Derek Lowe wonders why some diseases are easier to drug than others

What’s the most difficult therapeutic area for drug discovery? They’re certainly not all created equal - or if they were, they have definitely diverged since then. The question may be impossible to answer precisely, but it can be narrowed down quite a bit.

Several years ago, a study came up with some success rates across several broad areas, covering the 1990-2002 period.1 Looking at how many drugs emerged onto the market after having gone into human trials, the clear winner was the cardiovascular area - despite a solid 80 per cent failure rate during the clinical and regulatory approval phases. The average failure rate across the industry was just over 90 per cent, which might give people some idea of what it’s like to work in this business.



Keep in mind that this study looked at projects which, as far as the people in the discovery labs were concerned, were already thought of as successful. After all, they made it to the clinic - the majority don’t even get that far. We don’t have good exact numbers on the preclinical phase of development; since companies are loath to talk about how many (un)successful projects they initiate. But my experience over the last twenty years suggests that preclinical failure is definitely more common than not.

Some areas do seem to have a peculiarly hard time getting to the clinic. For example, an antiinfectives team at GlaxoSmithKline found that of the 67 bacterial targets on which they ran high-throughput screens during the late 1990s, only 16 gave any hits, and only five of those turned into any sort of lead compound series.2 That’s very much below the usual average, and has led to speculation that there may be some sort of mismatch between prokaryotic targets and the screening collections that we use in industry. It does seem likely that the sorts of compounds that can penetrate bacterial membranes may not be well represented. Bacteria, of course, can also fight back in all sorts of ways, which makes targeting them a special challenge.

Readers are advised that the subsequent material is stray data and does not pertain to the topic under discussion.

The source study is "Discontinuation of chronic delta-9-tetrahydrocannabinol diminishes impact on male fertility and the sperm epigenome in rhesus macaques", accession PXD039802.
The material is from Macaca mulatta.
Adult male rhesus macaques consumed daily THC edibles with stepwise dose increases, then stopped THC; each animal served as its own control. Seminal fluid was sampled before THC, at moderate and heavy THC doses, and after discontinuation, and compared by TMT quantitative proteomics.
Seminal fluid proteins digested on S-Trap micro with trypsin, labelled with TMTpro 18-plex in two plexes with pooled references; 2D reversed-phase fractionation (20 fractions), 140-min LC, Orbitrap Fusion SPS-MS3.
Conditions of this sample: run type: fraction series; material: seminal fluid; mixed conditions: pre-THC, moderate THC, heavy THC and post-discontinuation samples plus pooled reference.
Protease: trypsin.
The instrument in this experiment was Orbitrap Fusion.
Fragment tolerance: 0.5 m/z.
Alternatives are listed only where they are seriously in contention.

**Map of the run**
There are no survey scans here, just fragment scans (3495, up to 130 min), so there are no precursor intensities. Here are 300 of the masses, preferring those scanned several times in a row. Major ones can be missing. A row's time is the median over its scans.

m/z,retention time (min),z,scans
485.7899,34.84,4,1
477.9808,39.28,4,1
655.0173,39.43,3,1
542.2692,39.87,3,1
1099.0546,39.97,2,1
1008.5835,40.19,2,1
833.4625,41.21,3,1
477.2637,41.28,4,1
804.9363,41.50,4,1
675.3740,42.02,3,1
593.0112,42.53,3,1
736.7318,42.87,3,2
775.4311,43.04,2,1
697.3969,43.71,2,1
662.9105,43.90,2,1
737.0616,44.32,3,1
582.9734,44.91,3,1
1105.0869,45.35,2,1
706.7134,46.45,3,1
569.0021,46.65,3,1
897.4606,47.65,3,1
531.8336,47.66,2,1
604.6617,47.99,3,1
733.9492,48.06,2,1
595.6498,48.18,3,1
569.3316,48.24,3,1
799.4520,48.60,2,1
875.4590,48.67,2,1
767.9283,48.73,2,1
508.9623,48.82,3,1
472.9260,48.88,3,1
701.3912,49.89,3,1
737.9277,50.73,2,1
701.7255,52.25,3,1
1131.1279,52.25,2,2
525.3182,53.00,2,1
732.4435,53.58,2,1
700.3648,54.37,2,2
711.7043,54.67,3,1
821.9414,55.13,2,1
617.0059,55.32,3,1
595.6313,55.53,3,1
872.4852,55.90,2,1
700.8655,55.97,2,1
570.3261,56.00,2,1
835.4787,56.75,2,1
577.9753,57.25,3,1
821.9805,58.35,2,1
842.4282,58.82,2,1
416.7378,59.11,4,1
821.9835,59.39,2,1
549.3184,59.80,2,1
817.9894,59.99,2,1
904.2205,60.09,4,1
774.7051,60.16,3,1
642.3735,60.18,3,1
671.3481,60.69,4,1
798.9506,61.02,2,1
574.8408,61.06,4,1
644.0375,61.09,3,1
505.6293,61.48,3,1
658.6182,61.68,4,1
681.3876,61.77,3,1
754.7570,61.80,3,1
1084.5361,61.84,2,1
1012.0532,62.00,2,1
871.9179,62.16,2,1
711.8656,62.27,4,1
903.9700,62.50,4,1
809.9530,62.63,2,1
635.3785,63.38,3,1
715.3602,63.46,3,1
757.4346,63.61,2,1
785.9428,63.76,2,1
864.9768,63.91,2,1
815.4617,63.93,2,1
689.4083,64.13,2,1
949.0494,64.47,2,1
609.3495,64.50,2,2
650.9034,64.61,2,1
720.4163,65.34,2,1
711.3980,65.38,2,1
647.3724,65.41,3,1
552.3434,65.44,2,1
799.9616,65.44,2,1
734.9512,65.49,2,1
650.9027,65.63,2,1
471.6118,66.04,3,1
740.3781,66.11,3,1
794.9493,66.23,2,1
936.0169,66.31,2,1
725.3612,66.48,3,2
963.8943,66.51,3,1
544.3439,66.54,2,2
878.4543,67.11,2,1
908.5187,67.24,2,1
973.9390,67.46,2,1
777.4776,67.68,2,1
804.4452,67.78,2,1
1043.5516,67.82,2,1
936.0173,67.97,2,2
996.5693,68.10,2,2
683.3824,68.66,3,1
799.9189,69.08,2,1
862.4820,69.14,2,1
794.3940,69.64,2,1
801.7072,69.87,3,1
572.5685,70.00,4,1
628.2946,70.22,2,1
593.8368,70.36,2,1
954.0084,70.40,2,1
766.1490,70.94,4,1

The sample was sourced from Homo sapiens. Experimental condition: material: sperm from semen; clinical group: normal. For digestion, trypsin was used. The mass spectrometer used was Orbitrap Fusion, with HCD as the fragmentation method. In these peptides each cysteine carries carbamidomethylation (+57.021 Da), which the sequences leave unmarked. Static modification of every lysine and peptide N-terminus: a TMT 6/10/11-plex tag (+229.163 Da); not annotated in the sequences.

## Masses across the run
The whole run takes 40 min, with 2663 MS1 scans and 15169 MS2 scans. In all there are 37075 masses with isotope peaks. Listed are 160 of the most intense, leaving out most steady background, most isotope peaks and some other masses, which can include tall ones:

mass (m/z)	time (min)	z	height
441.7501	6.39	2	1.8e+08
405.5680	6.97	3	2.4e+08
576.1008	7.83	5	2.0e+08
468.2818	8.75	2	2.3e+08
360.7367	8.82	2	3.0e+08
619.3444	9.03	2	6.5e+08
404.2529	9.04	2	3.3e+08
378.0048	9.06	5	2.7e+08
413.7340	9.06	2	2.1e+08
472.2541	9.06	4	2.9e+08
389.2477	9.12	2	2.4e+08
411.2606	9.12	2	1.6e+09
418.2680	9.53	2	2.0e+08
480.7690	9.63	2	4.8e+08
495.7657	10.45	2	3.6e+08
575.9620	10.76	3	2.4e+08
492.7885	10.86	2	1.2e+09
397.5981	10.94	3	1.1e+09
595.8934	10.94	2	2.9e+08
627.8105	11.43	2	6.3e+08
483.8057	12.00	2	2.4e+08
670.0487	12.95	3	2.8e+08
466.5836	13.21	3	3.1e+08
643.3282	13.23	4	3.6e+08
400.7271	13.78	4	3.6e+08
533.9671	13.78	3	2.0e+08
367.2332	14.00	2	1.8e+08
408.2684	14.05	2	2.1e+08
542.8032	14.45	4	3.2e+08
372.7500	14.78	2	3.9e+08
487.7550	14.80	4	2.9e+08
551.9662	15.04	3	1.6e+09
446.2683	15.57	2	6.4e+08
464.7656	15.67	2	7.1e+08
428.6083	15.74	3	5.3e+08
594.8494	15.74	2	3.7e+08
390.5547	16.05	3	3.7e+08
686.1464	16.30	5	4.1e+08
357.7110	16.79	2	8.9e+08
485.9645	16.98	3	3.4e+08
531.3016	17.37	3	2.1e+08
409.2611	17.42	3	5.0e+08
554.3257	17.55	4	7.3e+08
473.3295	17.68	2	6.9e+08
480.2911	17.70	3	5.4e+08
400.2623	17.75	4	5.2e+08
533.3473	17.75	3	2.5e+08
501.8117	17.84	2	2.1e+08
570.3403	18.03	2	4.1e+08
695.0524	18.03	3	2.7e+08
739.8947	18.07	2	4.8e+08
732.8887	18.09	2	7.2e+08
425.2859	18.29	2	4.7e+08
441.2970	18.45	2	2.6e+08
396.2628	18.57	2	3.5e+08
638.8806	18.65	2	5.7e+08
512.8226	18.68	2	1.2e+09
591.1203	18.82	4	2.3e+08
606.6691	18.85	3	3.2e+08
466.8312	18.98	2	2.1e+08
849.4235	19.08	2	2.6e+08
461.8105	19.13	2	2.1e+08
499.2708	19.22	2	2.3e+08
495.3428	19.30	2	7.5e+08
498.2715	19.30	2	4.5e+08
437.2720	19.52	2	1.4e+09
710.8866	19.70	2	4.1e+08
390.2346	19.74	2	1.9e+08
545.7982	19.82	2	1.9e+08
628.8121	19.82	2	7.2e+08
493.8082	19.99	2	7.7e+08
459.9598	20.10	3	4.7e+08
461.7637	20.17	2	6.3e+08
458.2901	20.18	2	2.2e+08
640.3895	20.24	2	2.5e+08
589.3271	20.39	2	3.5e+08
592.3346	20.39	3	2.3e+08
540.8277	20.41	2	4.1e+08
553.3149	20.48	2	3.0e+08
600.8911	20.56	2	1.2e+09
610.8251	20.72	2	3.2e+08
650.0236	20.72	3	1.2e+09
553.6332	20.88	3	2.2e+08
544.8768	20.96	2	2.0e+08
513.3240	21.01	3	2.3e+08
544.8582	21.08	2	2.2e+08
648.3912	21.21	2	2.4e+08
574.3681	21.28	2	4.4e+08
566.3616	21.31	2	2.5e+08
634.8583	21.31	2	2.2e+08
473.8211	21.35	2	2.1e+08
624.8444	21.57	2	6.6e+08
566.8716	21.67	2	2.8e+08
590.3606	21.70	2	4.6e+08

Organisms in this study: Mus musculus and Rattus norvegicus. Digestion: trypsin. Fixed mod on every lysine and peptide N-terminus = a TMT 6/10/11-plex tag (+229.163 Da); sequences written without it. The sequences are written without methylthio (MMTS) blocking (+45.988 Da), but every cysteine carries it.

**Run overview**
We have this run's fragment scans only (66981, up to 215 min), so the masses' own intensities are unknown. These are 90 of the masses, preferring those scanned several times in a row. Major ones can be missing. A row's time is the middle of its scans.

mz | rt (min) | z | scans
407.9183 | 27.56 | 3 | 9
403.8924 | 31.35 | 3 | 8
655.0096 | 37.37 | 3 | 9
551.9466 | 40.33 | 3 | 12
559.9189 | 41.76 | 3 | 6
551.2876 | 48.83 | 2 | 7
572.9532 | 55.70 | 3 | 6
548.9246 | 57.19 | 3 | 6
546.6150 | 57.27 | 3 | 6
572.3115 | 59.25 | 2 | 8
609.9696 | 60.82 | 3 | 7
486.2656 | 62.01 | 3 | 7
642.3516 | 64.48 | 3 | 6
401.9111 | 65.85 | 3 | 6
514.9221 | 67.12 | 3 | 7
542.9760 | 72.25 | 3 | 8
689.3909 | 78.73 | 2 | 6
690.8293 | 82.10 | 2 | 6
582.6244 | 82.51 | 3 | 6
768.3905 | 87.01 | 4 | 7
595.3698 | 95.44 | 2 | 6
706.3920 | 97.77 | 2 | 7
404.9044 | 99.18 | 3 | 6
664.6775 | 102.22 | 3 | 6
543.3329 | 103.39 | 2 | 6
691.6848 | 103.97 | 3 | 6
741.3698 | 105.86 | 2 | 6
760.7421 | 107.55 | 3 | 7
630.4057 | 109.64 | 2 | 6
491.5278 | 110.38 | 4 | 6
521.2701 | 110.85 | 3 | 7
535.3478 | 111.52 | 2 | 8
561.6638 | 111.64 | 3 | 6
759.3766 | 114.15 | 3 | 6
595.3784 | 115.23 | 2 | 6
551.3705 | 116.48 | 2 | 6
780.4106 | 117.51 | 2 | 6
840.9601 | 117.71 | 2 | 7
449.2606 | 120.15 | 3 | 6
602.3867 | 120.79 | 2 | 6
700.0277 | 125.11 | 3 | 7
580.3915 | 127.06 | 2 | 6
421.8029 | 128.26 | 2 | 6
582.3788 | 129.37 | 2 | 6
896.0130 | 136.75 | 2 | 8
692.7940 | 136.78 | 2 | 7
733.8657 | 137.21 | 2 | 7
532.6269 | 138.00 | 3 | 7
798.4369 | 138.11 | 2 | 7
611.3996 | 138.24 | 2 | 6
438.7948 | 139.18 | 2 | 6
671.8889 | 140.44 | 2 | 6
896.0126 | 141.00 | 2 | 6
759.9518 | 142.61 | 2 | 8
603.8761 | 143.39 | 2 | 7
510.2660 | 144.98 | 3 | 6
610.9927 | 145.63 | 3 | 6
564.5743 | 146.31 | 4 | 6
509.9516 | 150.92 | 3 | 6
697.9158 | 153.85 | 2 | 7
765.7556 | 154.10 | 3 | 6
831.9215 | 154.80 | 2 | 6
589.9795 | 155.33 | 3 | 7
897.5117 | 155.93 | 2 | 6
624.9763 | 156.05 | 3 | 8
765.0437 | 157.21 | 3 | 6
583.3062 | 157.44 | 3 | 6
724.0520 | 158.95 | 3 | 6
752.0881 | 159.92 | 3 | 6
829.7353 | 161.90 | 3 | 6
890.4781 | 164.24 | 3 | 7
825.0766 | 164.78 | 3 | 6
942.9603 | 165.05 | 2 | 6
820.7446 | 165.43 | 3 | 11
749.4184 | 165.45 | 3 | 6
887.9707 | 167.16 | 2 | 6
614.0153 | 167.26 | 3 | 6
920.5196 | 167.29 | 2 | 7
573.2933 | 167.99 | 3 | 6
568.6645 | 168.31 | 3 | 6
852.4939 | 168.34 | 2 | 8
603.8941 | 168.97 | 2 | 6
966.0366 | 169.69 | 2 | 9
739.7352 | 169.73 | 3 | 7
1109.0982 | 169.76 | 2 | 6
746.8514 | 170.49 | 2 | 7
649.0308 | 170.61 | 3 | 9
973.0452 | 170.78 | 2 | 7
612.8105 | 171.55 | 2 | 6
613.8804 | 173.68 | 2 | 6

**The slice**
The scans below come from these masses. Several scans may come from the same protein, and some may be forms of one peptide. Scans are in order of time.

On the other hand, the animal models in the antiinfectives area are relatively believable, if you ever manage to get that far. Oncology animal models, though, are notorious for their necessary-but-not-sufficient readouts, and central nervous system (CNS) models can be even fuzzier. Alzheimer’s research is a perfect example of an area that has suffered tremendously over the years from a lack of believable models.

Not coincidentally, oncology and CNS were the two areas with the worst clinical trial prospects of all during the 1990s. Both showed knuckle-whitening failure rates of between 90 and 95 per cent (note, however, that this data was collected before the advent of kinase inhibitors that have shown reasonable success rates in cancer trials). But these two areas came to those figures through different routes.

The reason is the cost and difficulty of the respective clinical trials. Cancer trials can be relatively inexpensive, since they tend to be shorter and have clear endpoints. (The difficult step in oncology is patient recruitment). CNS trials, on the other hand, can be lengthy, and often need large cohorts of patients to show convincing statistics. Participants in trials for anxiety and depression benefit just from the clinical trial setting, which leads to the high placebo responses that are very rare in cancer. 

The big hitters 

If companies are willing to try more marginal candidates in oncology, but step carefully into the clinic in CNS, that argues for the latter area being (perhaps) the toughest of them all. In my experience, the people who’ve worked in it will make that case themselves, given even the slightest bit of encouragement. Having put in some time working against dementia and Alzheimer’s targets, I can’t exempt myself from that set! 

But if I had to pick a contender to take on CNS as the hardest therapeutic area, I might go with the broad autoimmune disease category. That’s because while it is possible to treat some symptoms, the real disease mechanisms remain largely obscure. The animal model problems are accordingly quite severe. I haven’t seen a breakdown of clinical success rates, but some of the diseases in this area (such as lupus) have relentlessly consumed clinical candidates. 

So those are my picks, and I invite suggestions to add to the list. We can only hope that these categories will eventually lose some of their distinctive character. 

Derek Lowe is a medicinal chemist working on preclinical drug discovery in the US